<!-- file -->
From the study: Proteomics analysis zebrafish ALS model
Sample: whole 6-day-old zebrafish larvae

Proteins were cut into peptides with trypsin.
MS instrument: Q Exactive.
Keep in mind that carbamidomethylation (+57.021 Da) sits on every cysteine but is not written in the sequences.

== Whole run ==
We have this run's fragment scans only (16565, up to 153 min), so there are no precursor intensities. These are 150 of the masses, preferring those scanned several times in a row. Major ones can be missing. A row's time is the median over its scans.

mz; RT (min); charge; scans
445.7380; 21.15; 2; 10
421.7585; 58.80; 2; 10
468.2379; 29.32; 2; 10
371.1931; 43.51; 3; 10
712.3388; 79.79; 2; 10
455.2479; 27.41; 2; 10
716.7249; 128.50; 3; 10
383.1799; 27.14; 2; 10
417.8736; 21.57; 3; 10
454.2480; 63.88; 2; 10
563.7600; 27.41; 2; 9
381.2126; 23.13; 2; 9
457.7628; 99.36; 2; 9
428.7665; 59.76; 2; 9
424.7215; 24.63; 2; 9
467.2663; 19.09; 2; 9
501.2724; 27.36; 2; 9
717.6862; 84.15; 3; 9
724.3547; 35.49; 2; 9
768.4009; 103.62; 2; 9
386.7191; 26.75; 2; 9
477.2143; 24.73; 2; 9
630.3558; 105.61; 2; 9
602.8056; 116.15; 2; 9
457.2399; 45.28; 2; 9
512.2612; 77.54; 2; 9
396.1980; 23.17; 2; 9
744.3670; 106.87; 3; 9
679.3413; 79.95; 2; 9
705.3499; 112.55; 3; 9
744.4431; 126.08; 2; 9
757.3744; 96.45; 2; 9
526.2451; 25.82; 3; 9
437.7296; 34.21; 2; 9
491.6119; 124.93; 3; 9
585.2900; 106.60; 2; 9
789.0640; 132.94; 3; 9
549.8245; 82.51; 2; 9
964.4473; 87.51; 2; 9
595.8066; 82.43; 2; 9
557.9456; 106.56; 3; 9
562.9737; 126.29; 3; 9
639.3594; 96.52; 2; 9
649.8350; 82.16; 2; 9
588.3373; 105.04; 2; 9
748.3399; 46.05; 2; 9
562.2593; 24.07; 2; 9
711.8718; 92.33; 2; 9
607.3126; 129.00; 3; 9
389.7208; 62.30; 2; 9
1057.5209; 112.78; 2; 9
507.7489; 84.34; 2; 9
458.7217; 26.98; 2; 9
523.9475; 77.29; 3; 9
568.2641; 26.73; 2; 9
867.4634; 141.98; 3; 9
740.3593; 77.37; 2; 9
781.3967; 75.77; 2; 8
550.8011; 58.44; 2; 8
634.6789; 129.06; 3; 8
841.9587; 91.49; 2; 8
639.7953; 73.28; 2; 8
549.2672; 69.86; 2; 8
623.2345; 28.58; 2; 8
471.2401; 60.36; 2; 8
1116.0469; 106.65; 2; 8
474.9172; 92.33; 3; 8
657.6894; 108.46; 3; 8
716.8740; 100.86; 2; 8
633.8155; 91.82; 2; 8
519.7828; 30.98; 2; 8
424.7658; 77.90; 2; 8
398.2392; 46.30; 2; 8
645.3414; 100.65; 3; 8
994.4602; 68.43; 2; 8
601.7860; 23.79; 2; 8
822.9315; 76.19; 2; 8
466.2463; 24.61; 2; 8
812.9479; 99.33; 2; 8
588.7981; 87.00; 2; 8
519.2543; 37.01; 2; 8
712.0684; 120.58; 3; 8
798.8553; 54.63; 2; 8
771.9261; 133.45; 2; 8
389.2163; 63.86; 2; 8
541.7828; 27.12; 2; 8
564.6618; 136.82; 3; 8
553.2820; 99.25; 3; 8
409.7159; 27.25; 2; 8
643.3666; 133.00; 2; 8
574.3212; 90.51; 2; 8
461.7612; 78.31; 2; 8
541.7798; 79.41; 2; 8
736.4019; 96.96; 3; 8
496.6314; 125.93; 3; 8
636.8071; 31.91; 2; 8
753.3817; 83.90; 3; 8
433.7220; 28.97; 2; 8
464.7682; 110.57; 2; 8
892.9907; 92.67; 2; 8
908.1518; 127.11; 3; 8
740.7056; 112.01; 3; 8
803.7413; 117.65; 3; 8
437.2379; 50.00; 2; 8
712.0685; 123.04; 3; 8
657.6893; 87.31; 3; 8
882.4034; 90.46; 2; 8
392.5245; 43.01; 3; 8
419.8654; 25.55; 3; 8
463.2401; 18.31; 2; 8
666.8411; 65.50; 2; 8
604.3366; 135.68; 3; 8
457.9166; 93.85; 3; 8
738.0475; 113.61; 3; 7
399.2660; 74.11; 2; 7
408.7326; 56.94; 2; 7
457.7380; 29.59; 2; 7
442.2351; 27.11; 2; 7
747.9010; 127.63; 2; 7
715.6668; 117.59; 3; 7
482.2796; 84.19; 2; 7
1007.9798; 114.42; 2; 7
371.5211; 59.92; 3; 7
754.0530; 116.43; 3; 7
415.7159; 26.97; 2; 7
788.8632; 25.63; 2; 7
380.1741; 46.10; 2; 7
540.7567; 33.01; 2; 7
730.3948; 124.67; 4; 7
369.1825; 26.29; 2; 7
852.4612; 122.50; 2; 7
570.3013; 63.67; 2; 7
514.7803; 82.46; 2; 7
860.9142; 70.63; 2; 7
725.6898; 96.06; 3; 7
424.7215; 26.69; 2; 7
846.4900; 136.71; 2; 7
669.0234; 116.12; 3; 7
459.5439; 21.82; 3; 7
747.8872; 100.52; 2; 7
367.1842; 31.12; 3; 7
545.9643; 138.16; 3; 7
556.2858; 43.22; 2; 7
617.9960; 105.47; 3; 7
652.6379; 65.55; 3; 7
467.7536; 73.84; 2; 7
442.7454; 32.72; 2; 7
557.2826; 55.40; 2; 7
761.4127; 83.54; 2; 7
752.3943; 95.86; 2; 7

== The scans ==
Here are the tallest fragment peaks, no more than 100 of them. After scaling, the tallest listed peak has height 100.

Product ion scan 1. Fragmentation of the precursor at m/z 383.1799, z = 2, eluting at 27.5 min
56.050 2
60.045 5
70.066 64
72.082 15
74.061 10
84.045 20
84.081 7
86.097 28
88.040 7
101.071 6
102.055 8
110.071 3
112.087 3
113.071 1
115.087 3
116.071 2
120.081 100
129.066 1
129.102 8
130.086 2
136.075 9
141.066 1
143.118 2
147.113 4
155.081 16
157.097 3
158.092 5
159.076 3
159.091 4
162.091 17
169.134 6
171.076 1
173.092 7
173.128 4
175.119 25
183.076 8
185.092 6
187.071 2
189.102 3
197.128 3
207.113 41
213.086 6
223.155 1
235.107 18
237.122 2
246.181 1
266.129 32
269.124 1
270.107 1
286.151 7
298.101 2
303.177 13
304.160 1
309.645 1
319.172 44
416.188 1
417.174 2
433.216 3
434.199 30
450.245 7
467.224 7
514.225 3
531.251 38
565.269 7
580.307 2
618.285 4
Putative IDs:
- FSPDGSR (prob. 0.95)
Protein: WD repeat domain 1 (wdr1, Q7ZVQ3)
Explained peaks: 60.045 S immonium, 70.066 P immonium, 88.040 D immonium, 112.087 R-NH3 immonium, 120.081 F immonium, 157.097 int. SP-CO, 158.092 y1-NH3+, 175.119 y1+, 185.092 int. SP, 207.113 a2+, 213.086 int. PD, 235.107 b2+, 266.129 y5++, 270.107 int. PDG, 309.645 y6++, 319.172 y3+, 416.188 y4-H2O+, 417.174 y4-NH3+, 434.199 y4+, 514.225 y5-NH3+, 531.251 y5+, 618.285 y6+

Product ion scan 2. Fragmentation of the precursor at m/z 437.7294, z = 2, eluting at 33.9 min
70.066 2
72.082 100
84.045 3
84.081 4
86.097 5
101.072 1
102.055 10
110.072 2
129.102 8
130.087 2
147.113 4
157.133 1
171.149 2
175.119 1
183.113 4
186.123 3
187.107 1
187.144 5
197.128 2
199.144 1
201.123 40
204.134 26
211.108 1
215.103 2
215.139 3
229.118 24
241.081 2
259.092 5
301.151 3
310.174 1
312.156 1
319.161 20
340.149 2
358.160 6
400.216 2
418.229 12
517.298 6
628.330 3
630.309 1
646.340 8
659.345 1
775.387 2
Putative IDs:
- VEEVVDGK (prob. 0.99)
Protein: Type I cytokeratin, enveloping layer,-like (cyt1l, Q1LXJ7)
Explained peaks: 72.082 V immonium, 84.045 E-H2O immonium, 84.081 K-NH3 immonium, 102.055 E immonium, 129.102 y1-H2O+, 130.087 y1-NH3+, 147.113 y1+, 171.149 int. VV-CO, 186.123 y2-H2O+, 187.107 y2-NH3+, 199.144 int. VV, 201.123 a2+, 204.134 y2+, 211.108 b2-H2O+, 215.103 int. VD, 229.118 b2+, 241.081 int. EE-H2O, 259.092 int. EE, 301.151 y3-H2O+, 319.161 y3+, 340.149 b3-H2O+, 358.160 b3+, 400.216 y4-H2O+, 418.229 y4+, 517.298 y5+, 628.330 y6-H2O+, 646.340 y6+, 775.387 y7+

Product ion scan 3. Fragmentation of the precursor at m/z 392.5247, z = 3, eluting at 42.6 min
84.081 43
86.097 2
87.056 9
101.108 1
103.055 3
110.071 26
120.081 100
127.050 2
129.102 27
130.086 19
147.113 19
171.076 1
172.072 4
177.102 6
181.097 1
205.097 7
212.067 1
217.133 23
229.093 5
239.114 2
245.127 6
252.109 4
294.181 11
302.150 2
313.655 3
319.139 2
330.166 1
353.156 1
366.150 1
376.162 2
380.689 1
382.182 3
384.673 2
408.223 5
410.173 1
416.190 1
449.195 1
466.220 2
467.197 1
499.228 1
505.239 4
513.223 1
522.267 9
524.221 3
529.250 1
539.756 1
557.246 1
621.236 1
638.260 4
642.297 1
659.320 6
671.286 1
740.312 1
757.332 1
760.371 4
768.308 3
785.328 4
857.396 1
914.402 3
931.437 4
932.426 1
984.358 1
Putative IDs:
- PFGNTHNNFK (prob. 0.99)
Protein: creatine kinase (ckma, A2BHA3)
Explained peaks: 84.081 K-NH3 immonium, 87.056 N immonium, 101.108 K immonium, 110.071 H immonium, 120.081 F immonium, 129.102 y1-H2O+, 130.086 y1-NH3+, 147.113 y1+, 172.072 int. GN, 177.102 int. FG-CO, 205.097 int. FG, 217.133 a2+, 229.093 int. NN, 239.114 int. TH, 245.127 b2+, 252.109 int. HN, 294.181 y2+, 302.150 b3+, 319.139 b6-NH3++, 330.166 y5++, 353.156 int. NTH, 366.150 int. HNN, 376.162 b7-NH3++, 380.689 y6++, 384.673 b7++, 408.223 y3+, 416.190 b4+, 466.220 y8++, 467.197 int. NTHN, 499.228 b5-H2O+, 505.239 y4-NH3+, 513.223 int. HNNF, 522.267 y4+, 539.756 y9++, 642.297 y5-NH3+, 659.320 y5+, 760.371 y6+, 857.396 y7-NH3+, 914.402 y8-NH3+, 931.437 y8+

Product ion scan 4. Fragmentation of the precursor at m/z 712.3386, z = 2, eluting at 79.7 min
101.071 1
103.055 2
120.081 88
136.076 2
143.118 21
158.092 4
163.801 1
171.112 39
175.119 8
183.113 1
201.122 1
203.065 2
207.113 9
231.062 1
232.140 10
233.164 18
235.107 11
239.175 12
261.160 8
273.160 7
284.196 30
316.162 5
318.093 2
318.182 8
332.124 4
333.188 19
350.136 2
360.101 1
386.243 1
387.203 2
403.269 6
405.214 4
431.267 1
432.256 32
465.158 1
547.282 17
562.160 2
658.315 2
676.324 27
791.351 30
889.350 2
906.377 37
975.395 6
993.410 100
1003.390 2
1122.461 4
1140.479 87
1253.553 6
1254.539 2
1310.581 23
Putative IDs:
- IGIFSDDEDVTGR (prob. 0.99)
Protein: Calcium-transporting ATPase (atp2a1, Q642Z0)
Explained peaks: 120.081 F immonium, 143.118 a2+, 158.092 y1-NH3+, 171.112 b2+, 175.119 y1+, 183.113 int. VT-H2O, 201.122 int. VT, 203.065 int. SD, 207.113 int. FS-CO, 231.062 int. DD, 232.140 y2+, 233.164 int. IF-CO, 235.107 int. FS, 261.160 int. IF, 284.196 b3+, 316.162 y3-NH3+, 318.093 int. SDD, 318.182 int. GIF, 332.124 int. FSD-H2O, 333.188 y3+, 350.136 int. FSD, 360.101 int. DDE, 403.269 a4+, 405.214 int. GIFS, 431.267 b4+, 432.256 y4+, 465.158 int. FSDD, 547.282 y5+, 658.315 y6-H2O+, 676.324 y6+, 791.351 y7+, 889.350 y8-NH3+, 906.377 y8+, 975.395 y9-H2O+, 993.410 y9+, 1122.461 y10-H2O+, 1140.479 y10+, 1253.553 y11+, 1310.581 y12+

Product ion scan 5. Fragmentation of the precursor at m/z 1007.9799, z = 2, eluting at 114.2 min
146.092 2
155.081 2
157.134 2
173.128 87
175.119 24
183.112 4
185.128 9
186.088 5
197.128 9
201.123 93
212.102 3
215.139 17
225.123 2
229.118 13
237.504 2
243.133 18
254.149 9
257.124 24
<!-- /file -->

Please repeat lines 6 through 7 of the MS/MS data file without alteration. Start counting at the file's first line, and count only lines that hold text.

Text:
== Whole run ==
We have this run's fragment scans only (16565, up to 153 min), so there are no precursor intensities. These are 150 of the masses, preferring those scanned several times in a row. Major ones can be missing. A row's time is the median over its scans.